john foster portrait

John Foster named Fellow of the American Physical Society

Foster is recognized for improving fundamental understanding of transport across the span of low-temperature plasmas.

Professor John Foster of U-M Nuclear Engineering and Radiological Sciences (NERS) has been elected a Fellow of the American Physical Society (APS). He was recognized for contributions to improving fundamental understanding of transport across the span of low-temperature plasmas, from space propulsion to plasma-liquid interfaces, and for translating that understanding to the development of technologies that benefit society.

On being named Fellow, Foster said, “It’s a great honor to become an APS fellow. I look forward to continuing to explore plasma-based solutions with my students and colleagues to tackle the problems of today and those emerging on the horizon.”

Foster’s research focus is on understanding and applying plasma science to real-world problems. He is particularly fascinated with space propulsion with emphasis on space-related plasma projects. He’s also deeply interested in improving the environment through the use of plasma-based remediation technologies.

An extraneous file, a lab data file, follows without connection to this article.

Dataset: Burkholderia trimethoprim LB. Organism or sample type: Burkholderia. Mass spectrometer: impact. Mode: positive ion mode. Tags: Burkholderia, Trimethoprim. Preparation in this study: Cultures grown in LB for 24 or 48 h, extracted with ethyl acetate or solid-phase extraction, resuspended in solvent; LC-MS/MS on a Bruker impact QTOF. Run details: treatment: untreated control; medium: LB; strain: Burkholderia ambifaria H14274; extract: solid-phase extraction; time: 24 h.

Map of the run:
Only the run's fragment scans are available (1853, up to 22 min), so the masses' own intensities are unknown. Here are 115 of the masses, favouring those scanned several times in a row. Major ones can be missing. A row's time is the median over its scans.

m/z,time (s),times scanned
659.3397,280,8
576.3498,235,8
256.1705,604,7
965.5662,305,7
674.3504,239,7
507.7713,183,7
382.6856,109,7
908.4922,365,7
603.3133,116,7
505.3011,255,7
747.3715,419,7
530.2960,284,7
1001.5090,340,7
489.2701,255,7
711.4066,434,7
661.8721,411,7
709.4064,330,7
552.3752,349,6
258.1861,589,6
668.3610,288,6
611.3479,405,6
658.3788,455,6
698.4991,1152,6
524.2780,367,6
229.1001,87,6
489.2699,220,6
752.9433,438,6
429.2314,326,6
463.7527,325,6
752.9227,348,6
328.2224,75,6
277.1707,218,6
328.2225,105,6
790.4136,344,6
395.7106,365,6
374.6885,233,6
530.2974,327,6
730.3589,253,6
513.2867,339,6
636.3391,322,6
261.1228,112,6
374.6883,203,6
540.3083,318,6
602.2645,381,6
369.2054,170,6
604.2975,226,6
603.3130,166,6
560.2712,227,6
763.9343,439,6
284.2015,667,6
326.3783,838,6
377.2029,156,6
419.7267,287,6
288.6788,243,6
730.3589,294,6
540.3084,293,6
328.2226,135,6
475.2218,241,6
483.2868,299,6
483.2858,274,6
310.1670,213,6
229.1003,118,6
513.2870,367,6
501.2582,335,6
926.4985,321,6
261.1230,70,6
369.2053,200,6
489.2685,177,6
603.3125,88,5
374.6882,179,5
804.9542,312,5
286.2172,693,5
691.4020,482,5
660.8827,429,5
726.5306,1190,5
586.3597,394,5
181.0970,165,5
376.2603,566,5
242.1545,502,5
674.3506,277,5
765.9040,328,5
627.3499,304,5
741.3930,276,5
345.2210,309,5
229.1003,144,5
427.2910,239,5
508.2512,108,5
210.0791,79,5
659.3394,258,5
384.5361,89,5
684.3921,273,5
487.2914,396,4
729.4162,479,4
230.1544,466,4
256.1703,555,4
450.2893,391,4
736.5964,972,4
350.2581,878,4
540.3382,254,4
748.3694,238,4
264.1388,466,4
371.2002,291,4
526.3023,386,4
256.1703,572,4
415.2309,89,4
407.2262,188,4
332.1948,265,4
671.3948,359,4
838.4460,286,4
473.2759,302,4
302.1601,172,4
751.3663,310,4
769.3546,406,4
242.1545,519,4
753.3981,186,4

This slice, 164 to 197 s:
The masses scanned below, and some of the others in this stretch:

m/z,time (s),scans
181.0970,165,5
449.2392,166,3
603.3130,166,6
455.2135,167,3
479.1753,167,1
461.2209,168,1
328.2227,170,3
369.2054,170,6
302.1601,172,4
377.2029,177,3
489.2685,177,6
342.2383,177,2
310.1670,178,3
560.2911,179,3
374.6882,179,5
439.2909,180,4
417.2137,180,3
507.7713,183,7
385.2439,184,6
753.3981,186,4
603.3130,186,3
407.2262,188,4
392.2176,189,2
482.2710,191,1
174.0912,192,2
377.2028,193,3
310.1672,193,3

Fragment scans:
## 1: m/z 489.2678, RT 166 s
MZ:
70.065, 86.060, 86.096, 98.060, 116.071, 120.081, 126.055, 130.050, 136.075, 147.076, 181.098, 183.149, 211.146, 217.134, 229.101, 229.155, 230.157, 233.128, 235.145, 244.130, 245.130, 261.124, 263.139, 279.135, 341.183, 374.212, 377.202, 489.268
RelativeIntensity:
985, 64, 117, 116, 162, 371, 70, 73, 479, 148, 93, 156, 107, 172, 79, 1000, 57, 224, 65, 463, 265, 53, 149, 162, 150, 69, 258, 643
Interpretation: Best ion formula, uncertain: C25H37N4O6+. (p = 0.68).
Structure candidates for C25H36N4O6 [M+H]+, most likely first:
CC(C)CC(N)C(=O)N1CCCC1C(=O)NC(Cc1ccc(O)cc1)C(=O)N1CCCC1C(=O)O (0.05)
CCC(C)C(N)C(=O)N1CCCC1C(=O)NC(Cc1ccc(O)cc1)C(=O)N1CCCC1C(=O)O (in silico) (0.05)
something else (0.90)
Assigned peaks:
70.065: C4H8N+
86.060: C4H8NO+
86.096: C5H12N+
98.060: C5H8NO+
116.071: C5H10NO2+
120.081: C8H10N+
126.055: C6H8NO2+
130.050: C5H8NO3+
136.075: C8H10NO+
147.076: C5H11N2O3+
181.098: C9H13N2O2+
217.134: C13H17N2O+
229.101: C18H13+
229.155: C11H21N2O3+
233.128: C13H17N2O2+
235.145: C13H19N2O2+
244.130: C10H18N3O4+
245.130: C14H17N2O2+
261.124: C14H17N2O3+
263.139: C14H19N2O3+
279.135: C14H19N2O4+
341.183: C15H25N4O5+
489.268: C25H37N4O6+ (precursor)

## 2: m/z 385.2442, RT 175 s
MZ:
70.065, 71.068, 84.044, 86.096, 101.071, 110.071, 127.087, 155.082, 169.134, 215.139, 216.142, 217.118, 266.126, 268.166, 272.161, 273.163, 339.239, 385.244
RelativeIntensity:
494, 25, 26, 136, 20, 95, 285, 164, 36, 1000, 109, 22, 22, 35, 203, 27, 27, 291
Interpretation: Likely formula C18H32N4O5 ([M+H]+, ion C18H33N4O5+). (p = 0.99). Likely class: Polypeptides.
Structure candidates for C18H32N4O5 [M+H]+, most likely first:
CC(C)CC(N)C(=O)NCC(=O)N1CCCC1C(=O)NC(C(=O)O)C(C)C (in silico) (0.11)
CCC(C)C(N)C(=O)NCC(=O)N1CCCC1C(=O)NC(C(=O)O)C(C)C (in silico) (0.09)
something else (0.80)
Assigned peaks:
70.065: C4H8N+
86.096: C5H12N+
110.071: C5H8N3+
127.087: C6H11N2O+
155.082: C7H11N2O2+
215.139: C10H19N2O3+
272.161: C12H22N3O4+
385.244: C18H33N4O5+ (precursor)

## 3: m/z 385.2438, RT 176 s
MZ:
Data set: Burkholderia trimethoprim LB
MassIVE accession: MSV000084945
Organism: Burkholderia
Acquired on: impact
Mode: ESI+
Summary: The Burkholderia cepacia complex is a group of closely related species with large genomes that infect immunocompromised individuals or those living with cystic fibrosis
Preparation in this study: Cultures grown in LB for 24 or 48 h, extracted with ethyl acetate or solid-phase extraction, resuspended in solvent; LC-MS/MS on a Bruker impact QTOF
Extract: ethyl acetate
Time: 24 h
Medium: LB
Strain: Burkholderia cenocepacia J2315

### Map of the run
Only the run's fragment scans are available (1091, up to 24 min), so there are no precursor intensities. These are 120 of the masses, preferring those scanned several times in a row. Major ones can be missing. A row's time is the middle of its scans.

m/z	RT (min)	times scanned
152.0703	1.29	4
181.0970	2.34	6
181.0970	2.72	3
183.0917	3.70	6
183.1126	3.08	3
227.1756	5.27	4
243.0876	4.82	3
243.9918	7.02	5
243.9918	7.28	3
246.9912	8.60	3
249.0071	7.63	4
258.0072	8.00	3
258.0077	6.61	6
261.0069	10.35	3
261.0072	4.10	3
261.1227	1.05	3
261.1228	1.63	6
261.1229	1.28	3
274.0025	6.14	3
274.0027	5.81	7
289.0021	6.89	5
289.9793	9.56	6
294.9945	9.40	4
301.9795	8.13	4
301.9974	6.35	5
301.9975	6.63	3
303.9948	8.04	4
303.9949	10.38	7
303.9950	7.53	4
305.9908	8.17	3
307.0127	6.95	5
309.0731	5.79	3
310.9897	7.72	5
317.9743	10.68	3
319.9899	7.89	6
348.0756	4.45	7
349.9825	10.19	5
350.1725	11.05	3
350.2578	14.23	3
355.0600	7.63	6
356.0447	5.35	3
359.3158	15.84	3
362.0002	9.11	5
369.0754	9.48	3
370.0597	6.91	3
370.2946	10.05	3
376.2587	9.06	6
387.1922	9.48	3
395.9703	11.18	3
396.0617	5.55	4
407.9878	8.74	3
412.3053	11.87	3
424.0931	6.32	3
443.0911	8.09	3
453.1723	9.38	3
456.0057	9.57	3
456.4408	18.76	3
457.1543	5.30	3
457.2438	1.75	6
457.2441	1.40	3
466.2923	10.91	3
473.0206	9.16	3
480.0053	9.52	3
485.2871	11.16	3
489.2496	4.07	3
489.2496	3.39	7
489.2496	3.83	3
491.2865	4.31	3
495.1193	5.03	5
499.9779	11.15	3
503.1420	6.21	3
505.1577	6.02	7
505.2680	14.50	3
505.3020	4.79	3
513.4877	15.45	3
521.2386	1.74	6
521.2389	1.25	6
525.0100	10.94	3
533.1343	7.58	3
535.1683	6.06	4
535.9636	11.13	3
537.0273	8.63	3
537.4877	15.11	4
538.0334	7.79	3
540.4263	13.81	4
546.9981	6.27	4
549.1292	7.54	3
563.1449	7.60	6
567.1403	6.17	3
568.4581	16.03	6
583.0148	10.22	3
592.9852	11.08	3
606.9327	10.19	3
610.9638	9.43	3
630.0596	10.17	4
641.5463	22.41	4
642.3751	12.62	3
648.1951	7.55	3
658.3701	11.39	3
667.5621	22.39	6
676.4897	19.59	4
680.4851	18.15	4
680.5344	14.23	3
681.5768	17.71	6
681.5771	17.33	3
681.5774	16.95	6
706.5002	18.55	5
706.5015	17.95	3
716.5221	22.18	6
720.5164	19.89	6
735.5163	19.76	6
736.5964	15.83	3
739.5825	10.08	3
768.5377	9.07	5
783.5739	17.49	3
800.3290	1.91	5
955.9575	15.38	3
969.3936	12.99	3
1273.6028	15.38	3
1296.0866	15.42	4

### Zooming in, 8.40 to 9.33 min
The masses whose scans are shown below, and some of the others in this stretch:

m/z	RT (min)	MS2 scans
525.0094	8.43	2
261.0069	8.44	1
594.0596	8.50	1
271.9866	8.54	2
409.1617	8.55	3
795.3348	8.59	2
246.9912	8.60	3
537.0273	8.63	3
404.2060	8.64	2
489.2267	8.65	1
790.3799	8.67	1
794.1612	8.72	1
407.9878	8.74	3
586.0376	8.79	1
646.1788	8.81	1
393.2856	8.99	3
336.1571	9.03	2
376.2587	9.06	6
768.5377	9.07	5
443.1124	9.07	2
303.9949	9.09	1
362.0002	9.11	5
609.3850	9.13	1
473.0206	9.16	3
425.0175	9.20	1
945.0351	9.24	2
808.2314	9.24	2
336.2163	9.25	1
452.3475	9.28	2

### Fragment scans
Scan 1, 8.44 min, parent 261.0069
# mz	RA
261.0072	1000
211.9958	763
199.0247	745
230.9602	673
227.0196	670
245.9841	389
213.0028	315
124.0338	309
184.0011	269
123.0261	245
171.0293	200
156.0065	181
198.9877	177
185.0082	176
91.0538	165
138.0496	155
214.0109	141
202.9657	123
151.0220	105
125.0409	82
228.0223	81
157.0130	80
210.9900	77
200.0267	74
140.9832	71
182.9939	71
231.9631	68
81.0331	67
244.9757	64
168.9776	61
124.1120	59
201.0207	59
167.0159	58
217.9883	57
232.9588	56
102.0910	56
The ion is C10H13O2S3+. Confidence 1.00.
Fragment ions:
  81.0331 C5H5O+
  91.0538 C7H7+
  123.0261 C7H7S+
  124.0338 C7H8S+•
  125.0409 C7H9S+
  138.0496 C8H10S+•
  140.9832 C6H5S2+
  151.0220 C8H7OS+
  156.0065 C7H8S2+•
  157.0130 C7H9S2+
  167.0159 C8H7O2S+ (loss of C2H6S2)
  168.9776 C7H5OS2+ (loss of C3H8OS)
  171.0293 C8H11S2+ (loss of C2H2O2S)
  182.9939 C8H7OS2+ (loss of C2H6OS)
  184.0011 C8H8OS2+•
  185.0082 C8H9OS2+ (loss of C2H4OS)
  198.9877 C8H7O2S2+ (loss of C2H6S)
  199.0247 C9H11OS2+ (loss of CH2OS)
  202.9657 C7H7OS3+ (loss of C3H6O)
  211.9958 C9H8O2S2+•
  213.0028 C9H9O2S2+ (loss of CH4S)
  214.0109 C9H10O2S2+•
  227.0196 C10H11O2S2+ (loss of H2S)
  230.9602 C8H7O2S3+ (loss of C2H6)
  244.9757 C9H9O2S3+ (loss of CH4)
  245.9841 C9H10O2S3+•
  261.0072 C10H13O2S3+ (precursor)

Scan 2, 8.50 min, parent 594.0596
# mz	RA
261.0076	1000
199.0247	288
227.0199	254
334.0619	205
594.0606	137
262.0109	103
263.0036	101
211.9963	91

Some of Foster’s recent research projects include purifying water with plasma, treating PFAS water contamination with cold plasma, and decontaminating hospital rooms with plasma jet wands

Foster is also an affiliated faculty member of U-M Aerospace Engineering and a member of a team of U-M researchers who are key contributors to the development of the Joint Advanced Propulsion Institute (JANUS), a new $15 million NASA center that will develop better ways to test advanced space engines that could one day propel humans to the moon, Mars, and beyond.

Last year, Foster was elected an Associate Fellow of the American Institute of Aeronautics and Astronautics (AIAA) and won the Ronald C. Davidson Award for Plasma Physics. He is also a member of the Michigan Institute for Plasma Science and Engineering (MIPSE).

Within NERS, Foster is the Master’s student graduate chair and a DEI Department co-lead for NERS, believing that “Diversity is a necessary ingredient in the solution of engineering problems across the spectrum as it includes the stakeholders from all communities–each of which with challenges specific to that community.  A diverse team is best poised to not only appreciate the peculiarities of the problems in these disparate communities but also to implement effective solutions. It’s just common sense.” 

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